Making sense of the World Cup bid races

[ZURICH COUNTDOWN] The races for the 2018 and 2022 World Cups are utterly complex with political forces conspiring to make the outcomes of both impossible to predict. Six, maybe seven, of the nine contenders have a legitimate shot of winning the right to host one of the two World Cups up for grabs. A few numbers are key, though, to explaining the dynamics at play in the two races, in particular the USA's chances in the 2022 race ...

22 or 23. That's the number of FIFA executive committee members who will vote on Thursday. As of Sunday night, no one was sure of the exact number. That's a little like no one knowing how many states will vote in a U.S. presidential with only four days to go. The bid process is that wacky.

The issue: Oceania -- always at the heart of World Cup bid craziness -- wants to replace its suspended president, Tahitian Reynald Temarii, as its representative on the executive committee with its vice president and acting president, David Chung, from Papua New Guinea -- tied for, well, last in the FIFA rankings at No. 203.

No one seemed to know exactly if Oceania's executive committee -- as opposed to its full membership -- has the power to replace Temarii on the FIFA executive committee, and no one is exactly sure who Chung would vote for, but no one has ever mentioned the USA as a possibility, so it cannot be good news that Chung was headed to Zurich, and Australian bid officials were signaling that Chung was going to be able to vote. (The Australians believe Chung would likely vote for them in the 2022 race.)

The significance of 23 vs. 22 members? Chung would turn a final-round vote of 11-11 into 12-11 -- and FIFA President Sepp Blatter would therefore lose his power to cast the tiebreaking vote in case of a 11-11 tie.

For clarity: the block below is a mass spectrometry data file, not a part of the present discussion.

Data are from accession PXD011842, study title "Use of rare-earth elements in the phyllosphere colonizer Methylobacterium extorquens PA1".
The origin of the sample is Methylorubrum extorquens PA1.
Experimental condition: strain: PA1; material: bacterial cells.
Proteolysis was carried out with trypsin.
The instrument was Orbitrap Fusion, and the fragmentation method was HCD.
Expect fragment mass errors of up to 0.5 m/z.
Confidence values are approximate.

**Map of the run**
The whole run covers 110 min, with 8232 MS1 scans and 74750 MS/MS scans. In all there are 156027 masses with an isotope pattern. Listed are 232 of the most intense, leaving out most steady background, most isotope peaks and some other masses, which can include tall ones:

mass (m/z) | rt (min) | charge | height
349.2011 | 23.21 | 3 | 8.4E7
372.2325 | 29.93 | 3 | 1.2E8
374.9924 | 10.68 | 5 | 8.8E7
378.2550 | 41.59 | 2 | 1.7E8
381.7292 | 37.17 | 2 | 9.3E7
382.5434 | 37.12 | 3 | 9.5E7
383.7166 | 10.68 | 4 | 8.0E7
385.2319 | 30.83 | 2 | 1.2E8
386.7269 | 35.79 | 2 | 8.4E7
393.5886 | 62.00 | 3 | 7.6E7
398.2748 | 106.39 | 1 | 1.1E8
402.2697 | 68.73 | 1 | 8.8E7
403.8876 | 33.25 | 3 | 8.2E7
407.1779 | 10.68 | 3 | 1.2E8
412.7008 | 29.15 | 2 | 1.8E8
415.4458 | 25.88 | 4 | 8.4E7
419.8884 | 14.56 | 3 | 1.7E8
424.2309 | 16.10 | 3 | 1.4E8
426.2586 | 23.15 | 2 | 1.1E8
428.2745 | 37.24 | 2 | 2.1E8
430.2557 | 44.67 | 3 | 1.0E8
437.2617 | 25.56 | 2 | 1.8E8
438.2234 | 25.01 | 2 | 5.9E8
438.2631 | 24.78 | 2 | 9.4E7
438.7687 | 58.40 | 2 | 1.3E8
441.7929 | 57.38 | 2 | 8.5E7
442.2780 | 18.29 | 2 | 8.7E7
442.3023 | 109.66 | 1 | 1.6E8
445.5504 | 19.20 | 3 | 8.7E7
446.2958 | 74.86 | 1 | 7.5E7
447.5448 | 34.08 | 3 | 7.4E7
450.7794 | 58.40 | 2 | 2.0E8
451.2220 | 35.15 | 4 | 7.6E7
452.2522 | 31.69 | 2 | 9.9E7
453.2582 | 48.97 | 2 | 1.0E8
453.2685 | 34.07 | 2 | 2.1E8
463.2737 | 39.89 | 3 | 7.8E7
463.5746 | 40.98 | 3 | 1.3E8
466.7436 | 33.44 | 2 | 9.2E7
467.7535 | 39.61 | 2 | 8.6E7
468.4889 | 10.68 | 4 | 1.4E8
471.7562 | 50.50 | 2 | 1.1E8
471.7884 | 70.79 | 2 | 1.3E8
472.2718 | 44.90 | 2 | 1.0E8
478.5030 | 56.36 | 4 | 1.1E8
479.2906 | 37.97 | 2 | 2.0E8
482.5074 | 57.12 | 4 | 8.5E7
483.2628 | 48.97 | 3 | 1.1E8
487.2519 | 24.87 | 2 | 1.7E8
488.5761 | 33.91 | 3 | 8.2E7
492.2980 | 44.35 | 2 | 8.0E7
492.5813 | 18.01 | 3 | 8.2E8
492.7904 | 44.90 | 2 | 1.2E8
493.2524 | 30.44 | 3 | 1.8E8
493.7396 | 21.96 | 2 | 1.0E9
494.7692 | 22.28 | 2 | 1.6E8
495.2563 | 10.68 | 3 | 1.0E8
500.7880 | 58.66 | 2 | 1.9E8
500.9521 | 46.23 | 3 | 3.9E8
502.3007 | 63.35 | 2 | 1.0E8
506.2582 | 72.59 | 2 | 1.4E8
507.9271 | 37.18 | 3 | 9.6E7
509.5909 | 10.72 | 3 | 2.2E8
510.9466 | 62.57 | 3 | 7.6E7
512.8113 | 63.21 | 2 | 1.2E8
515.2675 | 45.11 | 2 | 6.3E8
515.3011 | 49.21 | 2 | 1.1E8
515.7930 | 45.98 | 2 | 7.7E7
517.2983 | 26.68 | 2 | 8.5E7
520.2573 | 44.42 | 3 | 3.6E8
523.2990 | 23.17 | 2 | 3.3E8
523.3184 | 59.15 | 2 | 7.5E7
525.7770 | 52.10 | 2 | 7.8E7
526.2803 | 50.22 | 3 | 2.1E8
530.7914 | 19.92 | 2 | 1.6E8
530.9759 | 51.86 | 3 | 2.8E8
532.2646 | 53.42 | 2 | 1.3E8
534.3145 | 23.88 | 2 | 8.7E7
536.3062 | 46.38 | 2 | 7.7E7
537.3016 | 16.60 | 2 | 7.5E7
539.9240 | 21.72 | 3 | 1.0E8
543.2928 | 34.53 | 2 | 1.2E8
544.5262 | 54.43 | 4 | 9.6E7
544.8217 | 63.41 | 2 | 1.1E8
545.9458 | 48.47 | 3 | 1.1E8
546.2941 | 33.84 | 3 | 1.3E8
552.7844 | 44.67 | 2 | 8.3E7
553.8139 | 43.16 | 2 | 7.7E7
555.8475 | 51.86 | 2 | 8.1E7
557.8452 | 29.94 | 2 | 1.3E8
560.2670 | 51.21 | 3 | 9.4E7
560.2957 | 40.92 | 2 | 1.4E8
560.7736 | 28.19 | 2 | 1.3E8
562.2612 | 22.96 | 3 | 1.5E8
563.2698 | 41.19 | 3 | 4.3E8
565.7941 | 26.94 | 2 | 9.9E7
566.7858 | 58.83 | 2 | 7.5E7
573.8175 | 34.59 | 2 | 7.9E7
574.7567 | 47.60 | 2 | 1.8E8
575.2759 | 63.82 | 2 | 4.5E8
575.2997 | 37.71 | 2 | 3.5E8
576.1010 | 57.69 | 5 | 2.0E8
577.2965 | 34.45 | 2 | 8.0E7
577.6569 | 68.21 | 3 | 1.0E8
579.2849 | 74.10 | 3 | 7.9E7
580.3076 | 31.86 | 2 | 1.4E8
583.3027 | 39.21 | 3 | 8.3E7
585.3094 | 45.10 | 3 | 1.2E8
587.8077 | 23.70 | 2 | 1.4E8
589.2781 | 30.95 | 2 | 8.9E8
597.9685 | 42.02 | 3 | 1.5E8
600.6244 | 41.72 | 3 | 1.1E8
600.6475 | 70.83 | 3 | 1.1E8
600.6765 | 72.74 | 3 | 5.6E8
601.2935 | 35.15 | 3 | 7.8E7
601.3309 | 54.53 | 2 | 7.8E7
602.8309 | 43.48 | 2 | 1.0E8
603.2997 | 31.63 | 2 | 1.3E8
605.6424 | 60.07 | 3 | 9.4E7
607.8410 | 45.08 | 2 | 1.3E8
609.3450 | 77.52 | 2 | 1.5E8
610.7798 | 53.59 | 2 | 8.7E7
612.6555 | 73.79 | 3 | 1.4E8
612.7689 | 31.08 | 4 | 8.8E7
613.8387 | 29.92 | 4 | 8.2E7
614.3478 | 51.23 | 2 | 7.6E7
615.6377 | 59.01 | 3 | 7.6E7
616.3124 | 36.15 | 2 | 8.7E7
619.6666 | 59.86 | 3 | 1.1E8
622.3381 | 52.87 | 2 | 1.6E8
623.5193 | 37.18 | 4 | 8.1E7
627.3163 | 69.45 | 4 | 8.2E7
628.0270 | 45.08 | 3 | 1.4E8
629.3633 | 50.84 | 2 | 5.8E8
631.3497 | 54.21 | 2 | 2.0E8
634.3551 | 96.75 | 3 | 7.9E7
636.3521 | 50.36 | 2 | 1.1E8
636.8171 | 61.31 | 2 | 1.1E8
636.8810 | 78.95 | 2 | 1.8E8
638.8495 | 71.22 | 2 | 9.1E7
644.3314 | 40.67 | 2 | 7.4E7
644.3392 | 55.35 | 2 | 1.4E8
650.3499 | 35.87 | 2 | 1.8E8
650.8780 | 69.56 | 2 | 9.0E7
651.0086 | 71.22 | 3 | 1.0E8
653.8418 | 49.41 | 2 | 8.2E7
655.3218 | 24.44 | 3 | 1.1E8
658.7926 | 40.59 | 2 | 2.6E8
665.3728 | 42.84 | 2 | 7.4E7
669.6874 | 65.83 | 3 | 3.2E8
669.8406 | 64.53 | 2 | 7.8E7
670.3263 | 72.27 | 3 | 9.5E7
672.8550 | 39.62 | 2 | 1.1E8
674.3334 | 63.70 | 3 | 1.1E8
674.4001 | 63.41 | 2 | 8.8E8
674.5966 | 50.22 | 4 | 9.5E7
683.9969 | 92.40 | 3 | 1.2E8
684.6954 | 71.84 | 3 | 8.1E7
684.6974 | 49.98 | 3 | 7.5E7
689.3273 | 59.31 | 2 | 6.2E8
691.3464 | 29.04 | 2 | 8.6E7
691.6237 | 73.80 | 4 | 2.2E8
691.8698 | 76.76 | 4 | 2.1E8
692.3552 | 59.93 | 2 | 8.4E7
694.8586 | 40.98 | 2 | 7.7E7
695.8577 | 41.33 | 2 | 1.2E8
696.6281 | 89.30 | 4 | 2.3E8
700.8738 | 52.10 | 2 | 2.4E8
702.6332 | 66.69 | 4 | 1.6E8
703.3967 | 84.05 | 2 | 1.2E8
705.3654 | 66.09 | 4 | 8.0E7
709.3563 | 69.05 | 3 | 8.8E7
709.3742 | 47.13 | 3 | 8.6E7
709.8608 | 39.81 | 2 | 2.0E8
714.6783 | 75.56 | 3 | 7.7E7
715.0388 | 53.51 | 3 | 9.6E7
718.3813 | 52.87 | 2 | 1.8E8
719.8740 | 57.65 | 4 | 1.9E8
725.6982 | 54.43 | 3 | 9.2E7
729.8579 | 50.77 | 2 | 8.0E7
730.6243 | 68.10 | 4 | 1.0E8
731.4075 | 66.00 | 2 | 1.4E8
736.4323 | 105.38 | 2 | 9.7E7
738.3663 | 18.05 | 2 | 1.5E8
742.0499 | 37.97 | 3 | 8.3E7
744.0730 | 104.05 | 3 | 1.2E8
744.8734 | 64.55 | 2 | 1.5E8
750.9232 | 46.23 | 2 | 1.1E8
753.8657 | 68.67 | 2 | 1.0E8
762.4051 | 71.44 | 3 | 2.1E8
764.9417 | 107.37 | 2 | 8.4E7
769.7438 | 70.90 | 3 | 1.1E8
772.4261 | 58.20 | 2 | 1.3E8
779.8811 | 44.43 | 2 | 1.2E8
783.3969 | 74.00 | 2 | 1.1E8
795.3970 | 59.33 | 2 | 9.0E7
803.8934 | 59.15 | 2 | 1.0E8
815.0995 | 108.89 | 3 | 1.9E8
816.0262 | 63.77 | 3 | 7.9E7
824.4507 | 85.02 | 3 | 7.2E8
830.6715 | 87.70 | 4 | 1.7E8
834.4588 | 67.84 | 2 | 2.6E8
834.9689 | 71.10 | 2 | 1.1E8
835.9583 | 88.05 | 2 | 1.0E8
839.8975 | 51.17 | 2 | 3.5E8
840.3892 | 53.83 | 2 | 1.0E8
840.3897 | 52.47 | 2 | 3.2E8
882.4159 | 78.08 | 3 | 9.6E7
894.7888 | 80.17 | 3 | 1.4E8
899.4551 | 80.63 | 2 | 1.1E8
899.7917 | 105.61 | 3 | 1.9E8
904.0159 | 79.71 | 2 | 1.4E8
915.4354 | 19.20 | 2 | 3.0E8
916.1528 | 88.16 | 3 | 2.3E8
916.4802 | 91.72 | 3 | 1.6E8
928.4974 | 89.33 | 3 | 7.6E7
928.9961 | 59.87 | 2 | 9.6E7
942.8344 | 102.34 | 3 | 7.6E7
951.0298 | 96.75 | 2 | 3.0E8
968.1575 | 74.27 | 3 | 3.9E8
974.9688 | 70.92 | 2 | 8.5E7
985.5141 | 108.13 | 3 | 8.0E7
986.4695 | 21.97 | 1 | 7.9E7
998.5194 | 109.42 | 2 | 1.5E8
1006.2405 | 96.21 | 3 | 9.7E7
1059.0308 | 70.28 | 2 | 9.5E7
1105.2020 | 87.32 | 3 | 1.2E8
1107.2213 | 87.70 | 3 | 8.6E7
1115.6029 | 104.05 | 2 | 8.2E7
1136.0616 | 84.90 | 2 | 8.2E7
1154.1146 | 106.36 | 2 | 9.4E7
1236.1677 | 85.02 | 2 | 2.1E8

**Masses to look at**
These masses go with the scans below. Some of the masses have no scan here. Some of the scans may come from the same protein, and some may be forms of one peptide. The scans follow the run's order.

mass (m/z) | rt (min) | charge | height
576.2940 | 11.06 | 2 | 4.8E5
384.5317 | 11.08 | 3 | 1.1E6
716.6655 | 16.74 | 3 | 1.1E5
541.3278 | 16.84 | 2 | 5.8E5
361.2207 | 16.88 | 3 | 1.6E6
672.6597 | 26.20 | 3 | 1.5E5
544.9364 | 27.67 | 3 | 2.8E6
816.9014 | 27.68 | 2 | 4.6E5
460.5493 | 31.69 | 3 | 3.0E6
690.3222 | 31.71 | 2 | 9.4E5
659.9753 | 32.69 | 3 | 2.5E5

If Blatter gave Chung the blessing to vote, it could only signal that Chung would vote the way the FIFA president would cast the tiebreaking vote in both the 2018 and 2022 races.

Hard to believe, though, that Blatter would let someone else potentially decide the two hosts, given the fact that the vote is by secret ballot and we know the history of Oceania voters.

In 2000, Charlie Dempsey (who died in 2008) abstained, instead of voting for South Africa, as instructed by Oceania, and threw the 2006 World Cup to Germany instead of South Africa by a vote of 12-11. (Blatter would have broken a 12-12 tie by voting for South Africa.)

3rd round. The voting works like this: FIFA executive committee members vote, and the bidder with the fewest votes is thrown out after each round until a round produces a winner with a simple majority -- a bidder with 12 or more votes (see above for tiebreaker in case of 11-11 tie).

With four bidders for 2018 -- England, Netherlands/Belgium, Russia and Spain-Portugal -- and five bidders for 2022 -- USA, Australia, Japan, Qatar and South Korea -- the voting will go a maximum of three rounds for 2018 and four rounds for 2022.

The third round of the 2018 race could be key for the USA's 2022 chances for these reasons: